Reference code: PT/FB
Entity holding: BIAL Foundation
Location: S. Mamede do Coronado
Title:
BIAL Foundation Archive
Start date: 1994
History:
The BIAL Foundation was created in 1994 by Laboratórios BIAL in conjunction with the Council of Rectors of Portuguese Universities. BIAL’s Foundation mission is to foster the scientific study of Man from both the physical and spiritual perspectives.
Along the years the BIAL Foundation has developed an important relationship with the scientific community, first in Portugal and after worldwide. Today it is an institution of reference which aims to stimulate new researches that may help people, promote more health and contribute to new milestones to gain access to knowledge.
Among its activities the BIAL Foundation manages the BIAL Award, created in 1984, one of the most important awards in the Health field in Europe. The BIAL Award rewards both the basic and the clinical research distinguishing works of major impact in medical research.
The BIAL Foundation also assigns Scientific Research Scholarships for the study of neurophysiological and mental health in people, arousing the interest of researchers in the areas of Psychophysiology and Parapsychology.
To date the BIAL Foundation has supported 461 projects, more than 1000 researchers, with research groups in twenty-seven countries, resulting, until April 2013, in about 600 full papers, out of which 172 published in indexed international journals with an average impact factor of 3.6 and a substantial number of citations (1665).
Since 1996 the BIAL Foundation organizes the Symposia entitled "Behind and Beyond the Brain", a Forum that gathers well renowned neurosciences speakers and the BIAL Foundation Fellows which are spread around the world.
Classified as an institution of public utility, the BIAL Foundation includes among its patrons the Portuguese President, the Portuguese Universities Rectors' Council and the Portuguese Medical Association.
URL: http://www.bial.com/pt/
Accessibility: By permission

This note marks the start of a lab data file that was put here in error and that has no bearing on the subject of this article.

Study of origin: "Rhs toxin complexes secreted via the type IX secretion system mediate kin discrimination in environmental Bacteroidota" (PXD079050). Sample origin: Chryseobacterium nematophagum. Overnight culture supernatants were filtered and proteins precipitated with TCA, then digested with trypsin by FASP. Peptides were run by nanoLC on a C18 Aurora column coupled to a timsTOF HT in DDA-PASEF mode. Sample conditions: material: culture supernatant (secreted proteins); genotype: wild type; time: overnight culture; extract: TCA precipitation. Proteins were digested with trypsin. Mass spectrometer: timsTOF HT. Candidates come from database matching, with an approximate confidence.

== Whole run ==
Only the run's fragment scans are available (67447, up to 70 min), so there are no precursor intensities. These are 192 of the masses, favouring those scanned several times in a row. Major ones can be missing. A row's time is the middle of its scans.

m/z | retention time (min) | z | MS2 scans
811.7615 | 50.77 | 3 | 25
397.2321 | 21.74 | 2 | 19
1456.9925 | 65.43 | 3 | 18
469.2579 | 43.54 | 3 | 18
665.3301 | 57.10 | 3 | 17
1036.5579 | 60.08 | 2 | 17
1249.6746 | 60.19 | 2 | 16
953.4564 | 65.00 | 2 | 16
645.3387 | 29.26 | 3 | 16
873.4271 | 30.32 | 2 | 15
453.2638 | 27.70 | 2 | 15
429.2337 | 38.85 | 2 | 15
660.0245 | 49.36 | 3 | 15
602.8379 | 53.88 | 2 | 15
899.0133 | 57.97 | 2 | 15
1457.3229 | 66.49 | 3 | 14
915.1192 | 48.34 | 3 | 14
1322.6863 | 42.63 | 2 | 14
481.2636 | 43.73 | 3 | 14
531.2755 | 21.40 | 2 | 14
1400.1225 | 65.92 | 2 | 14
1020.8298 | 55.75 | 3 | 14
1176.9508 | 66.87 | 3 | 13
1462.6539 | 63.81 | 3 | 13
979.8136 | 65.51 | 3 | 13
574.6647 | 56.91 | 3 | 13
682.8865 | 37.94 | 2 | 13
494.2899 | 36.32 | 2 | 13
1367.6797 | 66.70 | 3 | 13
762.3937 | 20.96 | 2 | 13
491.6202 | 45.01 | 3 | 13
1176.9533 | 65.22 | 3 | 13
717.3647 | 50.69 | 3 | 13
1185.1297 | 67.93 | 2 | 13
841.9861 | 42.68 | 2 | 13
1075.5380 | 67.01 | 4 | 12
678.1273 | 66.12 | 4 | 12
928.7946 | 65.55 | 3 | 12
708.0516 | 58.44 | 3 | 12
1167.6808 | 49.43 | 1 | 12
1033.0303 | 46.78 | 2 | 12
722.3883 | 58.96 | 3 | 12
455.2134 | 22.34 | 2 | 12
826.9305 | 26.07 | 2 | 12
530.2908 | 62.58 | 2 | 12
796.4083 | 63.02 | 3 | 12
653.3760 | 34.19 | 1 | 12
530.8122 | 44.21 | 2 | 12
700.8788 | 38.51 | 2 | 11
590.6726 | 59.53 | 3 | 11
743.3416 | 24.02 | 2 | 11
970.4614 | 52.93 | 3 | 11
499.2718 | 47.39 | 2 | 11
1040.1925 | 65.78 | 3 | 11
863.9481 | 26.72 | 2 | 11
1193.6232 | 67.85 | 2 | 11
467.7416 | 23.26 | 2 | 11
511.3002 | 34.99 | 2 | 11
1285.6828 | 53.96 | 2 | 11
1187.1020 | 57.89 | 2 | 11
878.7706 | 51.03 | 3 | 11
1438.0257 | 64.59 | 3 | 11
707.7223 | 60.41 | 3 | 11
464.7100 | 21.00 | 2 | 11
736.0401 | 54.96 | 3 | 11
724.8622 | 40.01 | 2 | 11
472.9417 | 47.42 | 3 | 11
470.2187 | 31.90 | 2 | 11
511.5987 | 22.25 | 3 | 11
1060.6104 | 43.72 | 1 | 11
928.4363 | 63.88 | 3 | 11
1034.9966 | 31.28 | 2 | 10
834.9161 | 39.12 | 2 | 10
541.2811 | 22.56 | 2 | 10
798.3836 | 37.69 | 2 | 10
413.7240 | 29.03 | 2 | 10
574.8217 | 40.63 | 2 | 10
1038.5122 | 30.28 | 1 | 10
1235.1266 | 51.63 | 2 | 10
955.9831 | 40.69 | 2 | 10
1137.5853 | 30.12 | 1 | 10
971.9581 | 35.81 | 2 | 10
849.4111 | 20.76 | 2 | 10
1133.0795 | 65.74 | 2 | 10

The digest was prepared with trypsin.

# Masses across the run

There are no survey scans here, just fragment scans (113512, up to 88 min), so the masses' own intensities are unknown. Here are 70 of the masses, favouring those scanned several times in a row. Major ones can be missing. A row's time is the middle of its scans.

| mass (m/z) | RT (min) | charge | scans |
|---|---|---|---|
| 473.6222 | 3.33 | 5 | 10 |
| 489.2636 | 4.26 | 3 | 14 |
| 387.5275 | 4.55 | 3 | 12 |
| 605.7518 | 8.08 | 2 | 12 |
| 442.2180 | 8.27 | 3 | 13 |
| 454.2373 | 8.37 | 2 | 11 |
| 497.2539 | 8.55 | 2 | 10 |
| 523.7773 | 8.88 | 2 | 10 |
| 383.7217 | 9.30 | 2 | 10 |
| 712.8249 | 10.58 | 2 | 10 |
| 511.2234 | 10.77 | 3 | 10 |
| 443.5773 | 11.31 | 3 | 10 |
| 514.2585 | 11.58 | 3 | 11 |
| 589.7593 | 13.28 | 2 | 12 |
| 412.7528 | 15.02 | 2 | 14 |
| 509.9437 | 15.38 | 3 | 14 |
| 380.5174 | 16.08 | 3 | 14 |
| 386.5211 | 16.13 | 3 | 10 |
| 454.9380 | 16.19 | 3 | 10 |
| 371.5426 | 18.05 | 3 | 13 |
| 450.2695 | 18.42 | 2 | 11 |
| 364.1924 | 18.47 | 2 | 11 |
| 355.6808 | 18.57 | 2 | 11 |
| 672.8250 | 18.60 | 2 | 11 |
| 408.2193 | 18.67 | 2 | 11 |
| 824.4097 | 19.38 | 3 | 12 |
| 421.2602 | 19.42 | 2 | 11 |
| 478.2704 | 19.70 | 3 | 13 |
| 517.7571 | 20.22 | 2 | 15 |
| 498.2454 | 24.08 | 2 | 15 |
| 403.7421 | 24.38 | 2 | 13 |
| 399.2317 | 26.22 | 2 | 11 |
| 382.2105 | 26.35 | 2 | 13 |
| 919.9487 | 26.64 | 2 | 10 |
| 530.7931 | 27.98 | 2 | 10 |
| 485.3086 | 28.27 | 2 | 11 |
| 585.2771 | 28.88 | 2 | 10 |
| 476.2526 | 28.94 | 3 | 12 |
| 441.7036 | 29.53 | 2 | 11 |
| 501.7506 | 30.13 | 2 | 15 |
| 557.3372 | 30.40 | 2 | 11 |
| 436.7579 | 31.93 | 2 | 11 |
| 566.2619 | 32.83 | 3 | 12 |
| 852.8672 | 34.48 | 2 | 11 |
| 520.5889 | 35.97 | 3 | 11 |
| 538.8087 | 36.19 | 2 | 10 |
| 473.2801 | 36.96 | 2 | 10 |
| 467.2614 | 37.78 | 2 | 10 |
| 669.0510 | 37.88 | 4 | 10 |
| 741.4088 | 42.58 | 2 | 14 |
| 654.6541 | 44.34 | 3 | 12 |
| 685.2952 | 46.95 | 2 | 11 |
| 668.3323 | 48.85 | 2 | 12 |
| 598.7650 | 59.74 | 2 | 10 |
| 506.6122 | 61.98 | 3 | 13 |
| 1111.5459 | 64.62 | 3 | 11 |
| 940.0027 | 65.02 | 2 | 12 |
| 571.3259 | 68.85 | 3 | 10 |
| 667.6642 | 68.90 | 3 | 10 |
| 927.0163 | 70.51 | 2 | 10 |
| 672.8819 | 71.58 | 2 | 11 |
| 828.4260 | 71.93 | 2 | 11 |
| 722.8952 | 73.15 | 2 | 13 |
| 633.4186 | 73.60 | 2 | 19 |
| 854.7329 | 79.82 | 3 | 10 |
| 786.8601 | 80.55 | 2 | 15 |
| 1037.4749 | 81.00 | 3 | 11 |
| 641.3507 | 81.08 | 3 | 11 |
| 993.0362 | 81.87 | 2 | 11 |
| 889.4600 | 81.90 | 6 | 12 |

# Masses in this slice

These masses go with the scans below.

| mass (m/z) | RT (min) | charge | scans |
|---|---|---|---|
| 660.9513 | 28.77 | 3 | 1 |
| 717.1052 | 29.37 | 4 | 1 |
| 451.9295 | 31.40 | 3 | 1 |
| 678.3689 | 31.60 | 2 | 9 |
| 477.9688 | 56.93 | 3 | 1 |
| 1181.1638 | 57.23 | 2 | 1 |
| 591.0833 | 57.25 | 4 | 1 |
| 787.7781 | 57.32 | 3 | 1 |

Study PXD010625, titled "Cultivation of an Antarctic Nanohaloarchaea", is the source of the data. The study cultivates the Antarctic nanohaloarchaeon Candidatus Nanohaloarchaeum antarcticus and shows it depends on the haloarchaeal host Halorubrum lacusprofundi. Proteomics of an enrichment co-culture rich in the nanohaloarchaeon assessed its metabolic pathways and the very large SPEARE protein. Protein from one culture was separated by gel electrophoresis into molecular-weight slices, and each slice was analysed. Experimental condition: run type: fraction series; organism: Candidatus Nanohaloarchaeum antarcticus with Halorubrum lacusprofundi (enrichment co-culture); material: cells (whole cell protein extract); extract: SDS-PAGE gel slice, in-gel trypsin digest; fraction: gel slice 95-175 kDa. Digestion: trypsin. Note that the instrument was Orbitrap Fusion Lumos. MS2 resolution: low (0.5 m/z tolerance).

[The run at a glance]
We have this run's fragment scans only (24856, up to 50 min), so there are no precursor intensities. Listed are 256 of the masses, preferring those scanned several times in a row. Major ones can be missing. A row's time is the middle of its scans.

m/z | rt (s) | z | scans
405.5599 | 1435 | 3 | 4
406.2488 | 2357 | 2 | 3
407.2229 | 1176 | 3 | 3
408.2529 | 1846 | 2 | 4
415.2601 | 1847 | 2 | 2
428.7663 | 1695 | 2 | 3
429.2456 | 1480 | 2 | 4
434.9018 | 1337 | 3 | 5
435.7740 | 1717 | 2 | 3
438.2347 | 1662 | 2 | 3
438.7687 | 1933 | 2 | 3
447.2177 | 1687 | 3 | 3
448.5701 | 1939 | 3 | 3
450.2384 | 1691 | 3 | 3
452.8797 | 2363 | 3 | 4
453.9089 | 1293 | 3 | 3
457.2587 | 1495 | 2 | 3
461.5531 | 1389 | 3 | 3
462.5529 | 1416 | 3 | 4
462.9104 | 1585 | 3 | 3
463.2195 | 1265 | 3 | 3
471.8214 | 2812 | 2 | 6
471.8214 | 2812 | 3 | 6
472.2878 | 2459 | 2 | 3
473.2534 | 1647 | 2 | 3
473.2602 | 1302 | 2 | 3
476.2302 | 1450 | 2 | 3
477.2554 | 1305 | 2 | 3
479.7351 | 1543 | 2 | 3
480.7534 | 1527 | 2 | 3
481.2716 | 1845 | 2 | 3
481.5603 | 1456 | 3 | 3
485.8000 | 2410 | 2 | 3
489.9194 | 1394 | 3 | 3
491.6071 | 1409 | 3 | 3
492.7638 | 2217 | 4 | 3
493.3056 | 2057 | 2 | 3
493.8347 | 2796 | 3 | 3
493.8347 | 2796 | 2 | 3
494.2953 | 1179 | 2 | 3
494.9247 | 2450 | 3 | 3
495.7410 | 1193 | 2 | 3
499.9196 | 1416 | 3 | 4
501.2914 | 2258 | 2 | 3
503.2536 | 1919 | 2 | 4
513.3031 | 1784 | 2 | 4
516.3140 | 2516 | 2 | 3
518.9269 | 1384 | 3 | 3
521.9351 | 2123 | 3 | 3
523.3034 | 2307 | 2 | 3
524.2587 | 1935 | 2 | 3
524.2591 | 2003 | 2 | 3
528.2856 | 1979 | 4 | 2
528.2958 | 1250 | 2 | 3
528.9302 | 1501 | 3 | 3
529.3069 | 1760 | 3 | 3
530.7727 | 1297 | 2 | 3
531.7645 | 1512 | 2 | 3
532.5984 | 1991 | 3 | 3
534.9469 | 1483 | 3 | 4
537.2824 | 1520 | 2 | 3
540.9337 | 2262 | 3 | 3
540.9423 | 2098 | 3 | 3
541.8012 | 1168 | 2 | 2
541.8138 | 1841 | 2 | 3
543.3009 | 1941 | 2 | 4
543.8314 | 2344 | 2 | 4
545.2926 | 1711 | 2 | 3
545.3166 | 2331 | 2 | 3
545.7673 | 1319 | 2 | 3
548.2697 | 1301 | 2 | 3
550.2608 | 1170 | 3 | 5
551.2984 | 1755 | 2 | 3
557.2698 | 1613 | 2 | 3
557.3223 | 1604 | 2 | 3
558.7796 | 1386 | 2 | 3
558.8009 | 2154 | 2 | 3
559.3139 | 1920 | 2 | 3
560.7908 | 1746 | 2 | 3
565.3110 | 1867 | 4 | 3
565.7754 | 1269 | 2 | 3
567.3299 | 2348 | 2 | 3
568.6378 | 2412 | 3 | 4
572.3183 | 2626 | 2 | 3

Reference code: PT/FB/BL
Entity holding: BIAL Foundation
Title: BIAL Grants
Start date: 1994
History:
In 1994 the BIAL Foundation launched a programme of science research grants with the aim of encouraging the research into Man’s physical and mental processes, namely in fields still largely unexplored but which warrant further scientific analysis, as Psychophysiology and Parapsychology.
Since its launch, applications to the BIAL grants have been increasing. Up to now 461 projects have been supported, involving more than 1000 researchers from 27 countries.
The approved applications have benefited from grants in amounts comprised between €5,000 and €50, 000. The amount to be granted is fixed by the Scientific board according to the needs of each project.
The supported projects have originated, until April 2013, in about 600 full papers, 172 out of which were published in indexed international journals with an average impact factor of 3.6 and a substantial number of citations (1665).
Among the BIAL Foundation fellows is worth highlighting the presence of scientists from prestigious universities from the United States, United Kingdom, Australia, Russia, Germany, Japan, France, Canada, and many others.
The BIAL grants are promoted biannually.

Reference code: PT/FB/BL-2010
Location: Arquivo PCA - Pastas 1 a 23
Title:
2010 Grants
Start date: 2011-01

Reference code: PT/FB/BL-2010-096
Location: Arquivo PCA - Pasta 8/2010
Title:
096 - The psychophysiology of positive psychology
Duration: 2011-06 - 2013-09
Researcher(s):
Angela Clow, Lisa Thorn, Nina Smyth, Frank Hucklebridge
Institution(s): Psychophysiology and Stress Research Group, Department of Psychology, University of Westminster, London (UK)
Contents: Contents:
Bursary agreement
Application form
Correspondence
Financial report and expenditure documents
Progress report
Final report
Language: eng
Author:
Clow, A.
Secondary author(s):
Thorn, L., Smyth, N., Hucklebridge, F.
Keywords:
Psychophysiology / Stress and health / Well-being / Psychoneuroimmunology / Endocrinology / Affective and social behavior / Attachment / Developmental psychology